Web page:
This is the first laptop to emerge from MSI’s new Prestige range and is designed to provide a high-end experience for all manner of users, from creative professionals to movie fans and gamers.
It’s a confident pitch that sees the PX60 go into battle with a bevy of excellent competitors – many of which are lighter, cheaper and better-looking.
The PX60 is clad in suitably resplendent metal and features Prestige branding – but its origins are obvious. The slanted depressions beside the keyboard, the central power button and the wide speaker grille are taken from MSI’s GS60 2PE Ghost Pro gaming laptop, and even the futuristic font on the keys is the same.
So, although the PX60 doesn’t boast new design, the minimal body and brushed metal exterior still lead to a reasonably smart, serious laptop.
Those good looks fall prey to various inconsistencies, however. There's a general bittiness to the whole design, with it lacking the seamless quality of higher-end models. We also aren't fans of the wide plastic screen surround – and the plastic continues on to the hinges, hampering the metallic visuals of the base. The underside is made of plastic, too, with a mess of vents across the panel.
Build quality is questionable: the screen flexes back and forth too much, and the area above the keyboard is similarly flexible, with metal that bounces up and down when pressed.
In fact, this slight flexibility runs throughout the machine. The front corners can be gripped and flexed; there’s movement in the wrist-rest on either side of the trackpad; and we were able to tug apart the seams that joined together the screen surround and the rear panel. If you're looking for a machine that's destined for a life on the road then you should be wary.
While none of these are terminal issues, they result in a laptop that is a step above the very cheapest in terms of aesthetics but still a far cry from truly premium models.
The MSI is a traditional 15.6in laptop costing less than £1,000. This means it has more diverse competition than ever before – one recent model to directly challenge the PX60 is the Acer Aspire V Nitro VN7-591G Black Edition.
MSI’s machine undercuts the Acer when it comes to dimensions: its 20mm body is Ultrabook-thin and 4mm slimmer than the Nitro; its 2.1kg heft is 300g lighter too.
That’s a good result for the PX60 against its chief competitor. However, mid-sized machines are no longer the only option if you’re searching for a capable all-rounder. At this price systems such as Apple’s 13in MacBook Pro and the latest Dell XPS 13 offer 13in displays with resolutions and components to match larger models – although with no extra graphics card they don't bring the same level of performance.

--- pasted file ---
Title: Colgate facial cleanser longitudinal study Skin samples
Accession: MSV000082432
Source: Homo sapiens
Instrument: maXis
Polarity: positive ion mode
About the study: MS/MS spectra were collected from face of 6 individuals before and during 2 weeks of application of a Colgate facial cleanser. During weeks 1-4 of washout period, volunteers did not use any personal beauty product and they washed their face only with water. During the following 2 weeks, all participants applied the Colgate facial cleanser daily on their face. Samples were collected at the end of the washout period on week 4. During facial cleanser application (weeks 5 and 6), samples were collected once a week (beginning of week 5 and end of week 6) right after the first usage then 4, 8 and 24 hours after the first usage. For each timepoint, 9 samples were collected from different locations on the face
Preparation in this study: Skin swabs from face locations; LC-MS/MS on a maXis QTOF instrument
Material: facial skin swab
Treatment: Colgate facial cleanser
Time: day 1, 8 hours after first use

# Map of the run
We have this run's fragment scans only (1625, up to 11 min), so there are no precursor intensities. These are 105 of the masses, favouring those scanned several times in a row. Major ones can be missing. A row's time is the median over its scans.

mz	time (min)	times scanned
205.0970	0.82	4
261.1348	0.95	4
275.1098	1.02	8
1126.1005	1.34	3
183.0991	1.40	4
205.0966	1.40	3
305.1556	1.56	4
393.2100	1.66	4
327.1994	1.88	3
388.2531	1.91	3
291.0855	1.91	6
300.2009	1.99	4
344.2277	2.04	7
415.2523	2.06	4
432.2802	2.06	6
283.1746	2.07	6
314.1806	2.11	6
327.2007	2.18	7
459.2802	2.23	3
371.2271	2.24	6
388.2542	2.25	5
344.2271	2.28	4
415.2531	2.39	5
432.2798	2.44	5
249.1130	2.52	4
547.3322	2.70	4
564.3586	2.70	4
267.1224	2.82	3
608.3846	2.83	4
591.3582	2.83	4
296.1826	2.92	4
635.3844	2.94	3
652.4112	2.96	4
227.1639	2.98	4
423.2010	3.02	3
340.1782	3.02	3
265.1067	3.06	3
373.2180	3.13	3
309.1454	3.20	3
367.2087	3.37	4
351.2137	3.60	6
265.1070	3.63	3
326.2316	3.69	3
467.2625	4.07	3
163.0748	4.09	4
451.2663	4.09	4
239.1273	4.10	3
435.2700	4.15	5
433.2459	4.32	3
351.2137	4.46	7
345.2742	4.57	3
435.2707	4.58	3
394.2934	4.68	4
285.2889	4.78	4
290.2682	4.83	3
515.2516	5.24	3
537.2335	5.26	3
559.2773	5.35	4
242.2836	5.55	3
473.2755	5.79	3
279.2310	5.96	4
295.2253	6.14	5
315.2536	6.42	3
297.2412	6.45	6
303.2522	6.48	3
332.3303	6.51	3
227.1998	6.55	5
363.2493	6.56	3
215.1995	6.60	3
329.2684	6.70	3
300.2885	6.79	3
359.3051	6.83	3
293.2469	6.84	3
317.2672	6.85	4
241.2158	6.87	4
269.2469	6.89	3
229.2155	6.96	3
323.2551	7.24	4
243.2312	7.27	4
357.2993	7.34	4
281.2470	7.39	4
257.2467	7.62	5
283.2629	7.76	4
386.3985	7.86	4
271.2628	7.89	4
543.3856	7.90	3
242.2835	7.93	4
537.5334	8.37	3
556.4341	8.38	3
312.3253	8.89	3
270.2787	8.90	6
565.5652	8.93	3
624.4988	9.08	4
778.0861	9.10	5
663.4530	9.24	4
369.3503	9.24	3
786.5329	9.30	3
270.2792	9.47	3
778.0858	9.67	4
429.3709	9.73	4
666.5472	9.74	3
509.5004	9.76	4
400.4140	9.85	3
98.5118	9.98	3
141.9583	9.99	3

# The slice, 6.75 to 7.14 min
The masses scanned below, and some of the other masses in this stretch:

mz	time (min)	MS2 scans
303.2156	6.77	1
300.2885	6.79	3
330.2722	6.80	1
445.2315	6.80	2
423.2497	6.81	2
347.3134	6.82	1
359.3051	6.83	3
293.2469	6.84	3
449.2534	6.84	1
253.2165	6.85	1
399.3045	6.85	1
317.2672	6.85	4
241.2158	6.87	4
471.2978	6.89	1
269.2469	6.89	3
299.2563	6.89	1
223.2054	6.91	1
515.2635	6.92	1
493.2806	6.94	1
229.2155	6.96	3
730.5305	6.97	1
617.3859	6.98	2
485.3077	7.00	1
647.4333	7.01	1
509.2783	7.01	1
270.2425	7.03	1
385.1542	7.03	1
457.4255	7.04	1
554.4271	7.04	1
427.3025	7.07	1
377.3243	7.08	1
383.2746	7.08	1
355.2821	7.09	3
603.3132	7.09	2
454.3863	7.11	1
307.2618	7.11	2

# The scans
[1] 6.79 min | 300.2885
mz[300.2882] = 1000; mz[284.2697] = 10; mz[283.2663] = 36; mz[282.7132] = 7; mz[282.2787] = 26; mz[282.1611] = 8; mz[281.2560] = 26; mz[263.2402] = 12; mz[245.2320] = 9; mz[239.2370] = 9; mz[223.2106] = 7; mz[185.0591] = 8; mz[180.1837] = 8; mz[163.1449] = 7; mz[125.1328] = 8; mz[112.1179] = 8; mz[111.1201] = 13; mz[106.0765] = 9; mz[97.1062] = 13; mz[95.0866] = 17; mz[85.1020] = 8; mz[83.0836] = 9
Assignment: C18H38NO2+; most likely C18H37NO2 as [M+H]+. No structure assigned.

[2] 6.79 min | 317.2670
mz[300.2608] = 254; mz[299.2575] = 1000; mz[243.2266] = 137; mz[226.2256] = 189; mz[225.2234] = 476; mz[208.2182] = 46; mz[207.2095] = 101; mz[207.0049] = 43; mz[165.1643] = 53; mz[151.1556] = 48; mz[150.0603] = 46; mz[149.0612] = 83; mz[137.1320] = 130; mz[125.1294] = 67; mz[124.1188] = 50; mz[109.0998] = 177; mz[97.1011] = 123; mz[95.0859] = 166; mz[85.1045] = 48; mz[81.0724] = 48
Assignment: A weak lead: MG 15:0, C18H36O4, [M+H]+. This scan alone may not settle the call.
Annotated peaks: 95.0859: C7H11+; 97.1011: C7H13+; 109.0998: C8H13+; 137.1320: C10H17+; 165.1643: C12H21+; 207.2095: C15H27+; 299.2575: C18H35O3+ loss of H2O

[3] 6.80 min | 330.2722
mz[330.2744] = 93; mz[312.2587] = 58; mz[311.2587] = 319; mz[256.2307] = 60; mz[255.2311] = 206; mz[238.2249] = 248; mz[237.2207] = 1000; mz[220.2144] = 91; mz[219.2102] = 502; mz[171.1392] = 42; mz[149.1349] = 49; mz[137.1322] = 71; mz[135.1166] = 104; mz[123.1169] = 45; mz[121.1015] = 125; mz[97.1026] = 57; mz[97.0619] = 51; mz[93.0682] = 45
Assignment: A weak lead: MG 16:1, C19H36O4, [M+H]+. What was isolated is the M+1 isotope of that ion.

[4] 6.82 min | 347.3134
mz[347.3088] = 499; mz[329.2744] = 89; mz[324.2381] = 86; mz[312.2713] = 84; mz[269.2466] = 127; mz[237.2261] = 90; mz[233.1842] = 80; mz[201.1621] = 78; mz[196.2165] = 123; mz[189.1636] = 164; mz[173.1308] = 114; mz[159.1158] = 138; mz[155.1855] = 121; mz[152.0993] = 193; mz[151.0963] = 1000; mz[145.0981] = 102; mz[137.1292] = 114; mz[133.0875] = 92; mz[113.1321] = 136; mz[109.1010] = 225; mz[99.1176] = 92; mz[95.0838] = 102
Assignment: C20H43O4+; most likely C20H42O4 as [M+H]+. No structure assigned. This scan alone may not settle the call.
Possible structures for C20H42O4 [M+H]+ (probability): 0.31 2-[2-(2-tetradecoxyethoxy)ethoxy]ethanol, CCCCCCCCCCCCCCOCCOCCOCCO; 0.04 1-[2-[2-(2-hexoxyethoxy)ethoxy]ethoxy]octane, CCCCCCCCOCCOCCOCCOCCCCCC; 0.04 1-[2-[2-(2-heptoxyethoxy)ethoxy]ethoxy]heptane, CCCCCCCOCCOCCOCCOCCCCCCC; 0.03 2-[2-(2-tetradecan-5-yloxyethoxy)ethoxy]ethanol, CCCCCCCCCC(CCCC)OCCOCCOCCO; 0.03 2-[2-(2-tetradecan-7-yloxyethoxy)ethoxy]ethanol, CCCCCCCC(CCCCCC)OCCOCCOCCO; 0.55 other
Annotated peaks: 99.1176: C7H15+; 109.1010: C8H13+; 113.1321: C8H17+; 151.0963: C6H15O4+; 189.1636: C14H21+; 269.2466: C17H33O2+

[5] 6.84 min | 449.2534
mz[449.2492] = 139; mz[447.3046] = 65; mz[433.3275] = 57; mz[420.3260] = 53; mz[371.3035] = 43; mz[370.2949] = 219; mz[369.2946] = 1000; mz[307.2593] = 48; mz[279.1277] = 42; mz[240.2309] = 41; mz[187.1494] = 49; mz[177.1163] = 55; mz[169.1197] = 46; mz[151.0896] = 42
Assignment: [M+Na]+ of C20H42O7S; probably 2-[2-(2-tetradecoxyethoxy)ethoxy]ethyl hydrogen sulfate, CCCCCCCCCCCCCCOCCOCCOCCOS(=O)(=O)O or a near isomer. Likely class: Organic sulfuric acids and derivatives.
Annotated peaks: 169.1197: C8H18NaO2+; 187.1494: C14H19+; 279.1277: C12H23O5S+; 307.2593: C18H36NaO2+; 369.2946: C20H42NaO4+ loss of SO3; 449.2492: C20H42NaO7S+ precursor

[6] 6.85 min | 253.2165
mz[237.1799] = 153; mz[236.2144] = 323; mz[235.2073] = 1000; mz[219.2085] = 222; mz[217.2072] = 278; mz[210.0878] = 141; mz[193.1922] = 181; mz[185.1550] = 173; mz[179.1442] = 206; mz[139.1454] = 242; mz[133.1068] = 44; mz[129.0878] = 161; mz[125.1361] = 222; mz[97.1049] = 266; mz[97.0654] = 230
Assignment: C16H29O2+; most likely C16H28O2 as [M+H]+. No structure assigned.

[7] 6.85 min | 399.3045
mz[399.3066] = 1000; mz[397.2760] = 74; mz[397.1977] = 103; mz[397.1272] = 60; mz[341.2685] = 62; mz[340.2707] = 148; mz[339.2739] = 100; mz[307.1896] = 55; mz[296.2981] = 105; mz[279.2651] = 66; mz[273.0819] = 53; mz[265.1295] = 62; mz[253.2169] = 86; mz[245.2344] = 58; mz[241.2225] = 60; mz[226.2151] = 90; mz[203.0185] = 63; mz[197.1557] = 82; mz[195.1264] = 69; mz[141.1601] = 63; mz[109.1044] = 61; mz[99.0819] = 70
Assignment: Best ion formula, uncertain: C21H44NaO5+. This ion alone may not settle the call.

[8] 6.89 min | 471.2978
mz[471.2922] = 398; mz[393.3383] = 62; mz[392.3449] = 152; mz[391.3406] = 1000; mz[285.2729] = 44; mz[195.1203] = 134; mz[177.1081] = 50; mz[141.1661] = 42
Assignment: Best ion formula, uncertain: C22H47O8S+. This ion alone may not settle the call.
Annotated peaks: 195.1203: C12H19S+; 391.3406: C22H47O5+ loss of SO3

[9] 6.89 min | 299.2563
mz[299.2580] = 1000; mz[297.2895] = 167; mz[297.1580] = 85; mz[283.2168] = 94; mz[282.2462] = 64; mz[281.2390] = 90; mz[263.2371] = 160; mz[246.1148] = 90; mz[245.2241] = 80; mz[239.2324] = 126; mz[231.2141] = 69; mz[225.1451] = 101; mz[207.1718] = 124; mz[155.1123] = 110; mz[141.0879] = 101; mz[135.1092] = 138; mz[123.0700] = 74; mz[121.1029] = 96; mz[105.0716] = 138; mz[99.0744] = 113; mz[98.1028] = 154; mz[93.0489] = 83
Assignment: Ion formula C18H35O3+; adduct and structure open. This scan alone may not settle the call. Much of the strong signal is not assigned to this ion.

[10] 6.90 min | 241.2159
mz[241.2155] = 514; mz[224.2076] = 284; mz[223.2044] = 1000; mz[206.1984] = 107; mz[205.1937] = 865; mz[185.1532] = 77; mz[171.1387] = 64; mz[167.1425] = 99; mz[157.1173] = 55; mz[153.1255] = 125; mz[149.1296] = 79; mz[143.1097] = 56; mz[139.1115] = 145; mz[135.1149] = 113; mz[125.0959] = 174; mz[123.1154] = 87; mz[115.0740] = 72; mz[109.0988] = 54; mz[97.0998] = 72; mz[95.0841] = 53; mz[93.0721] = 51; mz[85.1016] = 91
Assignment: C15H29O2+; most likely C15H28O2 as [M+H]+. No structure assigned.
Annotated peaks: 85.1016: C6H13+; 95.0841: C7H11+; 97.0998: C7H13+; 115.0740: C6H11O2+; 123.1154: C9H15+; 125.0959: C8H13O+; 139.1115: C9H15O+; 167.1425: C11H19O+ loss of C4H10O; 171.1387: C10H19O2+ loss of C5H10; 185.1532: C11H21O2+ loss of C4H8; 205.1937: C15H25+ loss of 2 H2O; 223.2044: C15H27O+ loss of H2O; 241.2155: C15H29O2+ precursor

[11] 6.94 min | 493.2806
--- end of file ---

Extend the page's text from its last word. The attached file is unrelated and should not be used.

The MSI’s edges are adorned with USB 3.0 connections, HDMI and mini-DisplayPort outputs and an SD card slot. Interior connectivity is decent: there's Killer-branded Gigabit Ethernet, dual-band 802.11ac wireless and Bluetooth 4.0. Access to the inside is mixed: the base panel lifts off to grant access to the wireless chip, hard disk and cooling hardware, but the memory sockets and vacant M.2 sockets are on the other side of the motherboard, making them virtually impossible to reach.
The MSI’s 15.6in screen is a non-touch Full HD model with a matte finish – so far, so good. MSI says that each panel is individually calibrated, a process that's designed to deliver top-notch screen quality and sRGB gamut coverage.
This is one of the few screens we’ve seen with several different usage modes, from Office and Gaming to Movie and Presentation.
It all sounds impressive. In our tests, however, the PX60's display didn't blow the competition away, although it's certainly well above average. Its measured colour temperature of 7,257K is some way off our ideal of 6,500K, giving the screen a slight blue tint, while a Delta E score indicates very good – if not class-leading – colour accuracy. The same is true of the contrast ratio and sRGB coverage, which at 1,054:1 and 98% are more than adequate but not the best.
Some of those issues were corrected by different screen modes. The Game and Movie modes maintain the contrast ratio, brightness and black levels while improving Delta E to a stonking 0.36. The Office and Presentation modes reduced the brightness to a still-reasonable 144 nits, while maintaining Delta E at an excellent average of 0.38. Colour temperature didn’t vary much under any of the screen modes – it was always too cool.
Moving on to audio, the four speakers and single subwoofer are enhanced by the Nahimic app. It allows audio to be manipulated on laptops in far more ways than we’re used to seeing, featuring bass and volume boost sliders, a voice-clarity tool, virtual surround sound and a reverb slider. This allows for plenty of sound customisation.
There are three preset plans available too. The default Music mode lacks volume or vocal boosting, but has a little more bass boost than the Gaming and Movie modes. This makes it the most balanced of the trio, with good, punchy bass and a pleasing depth and crispness in treble and high-end sounds.
The Gaming and Movie options deploy maximum volume boost and a little less bass. While this makes them slightly clearer, sound is a bit too tinny and weightless for our tastes.
Nonetheless, all the modes are good enough for music, movies and games, and there’s enough volume for large rooms. It’s possible to turn off the Nahimic enhancements, but we wouldn’t bother – the speakers lack punch and volume with the tweaks deactivated.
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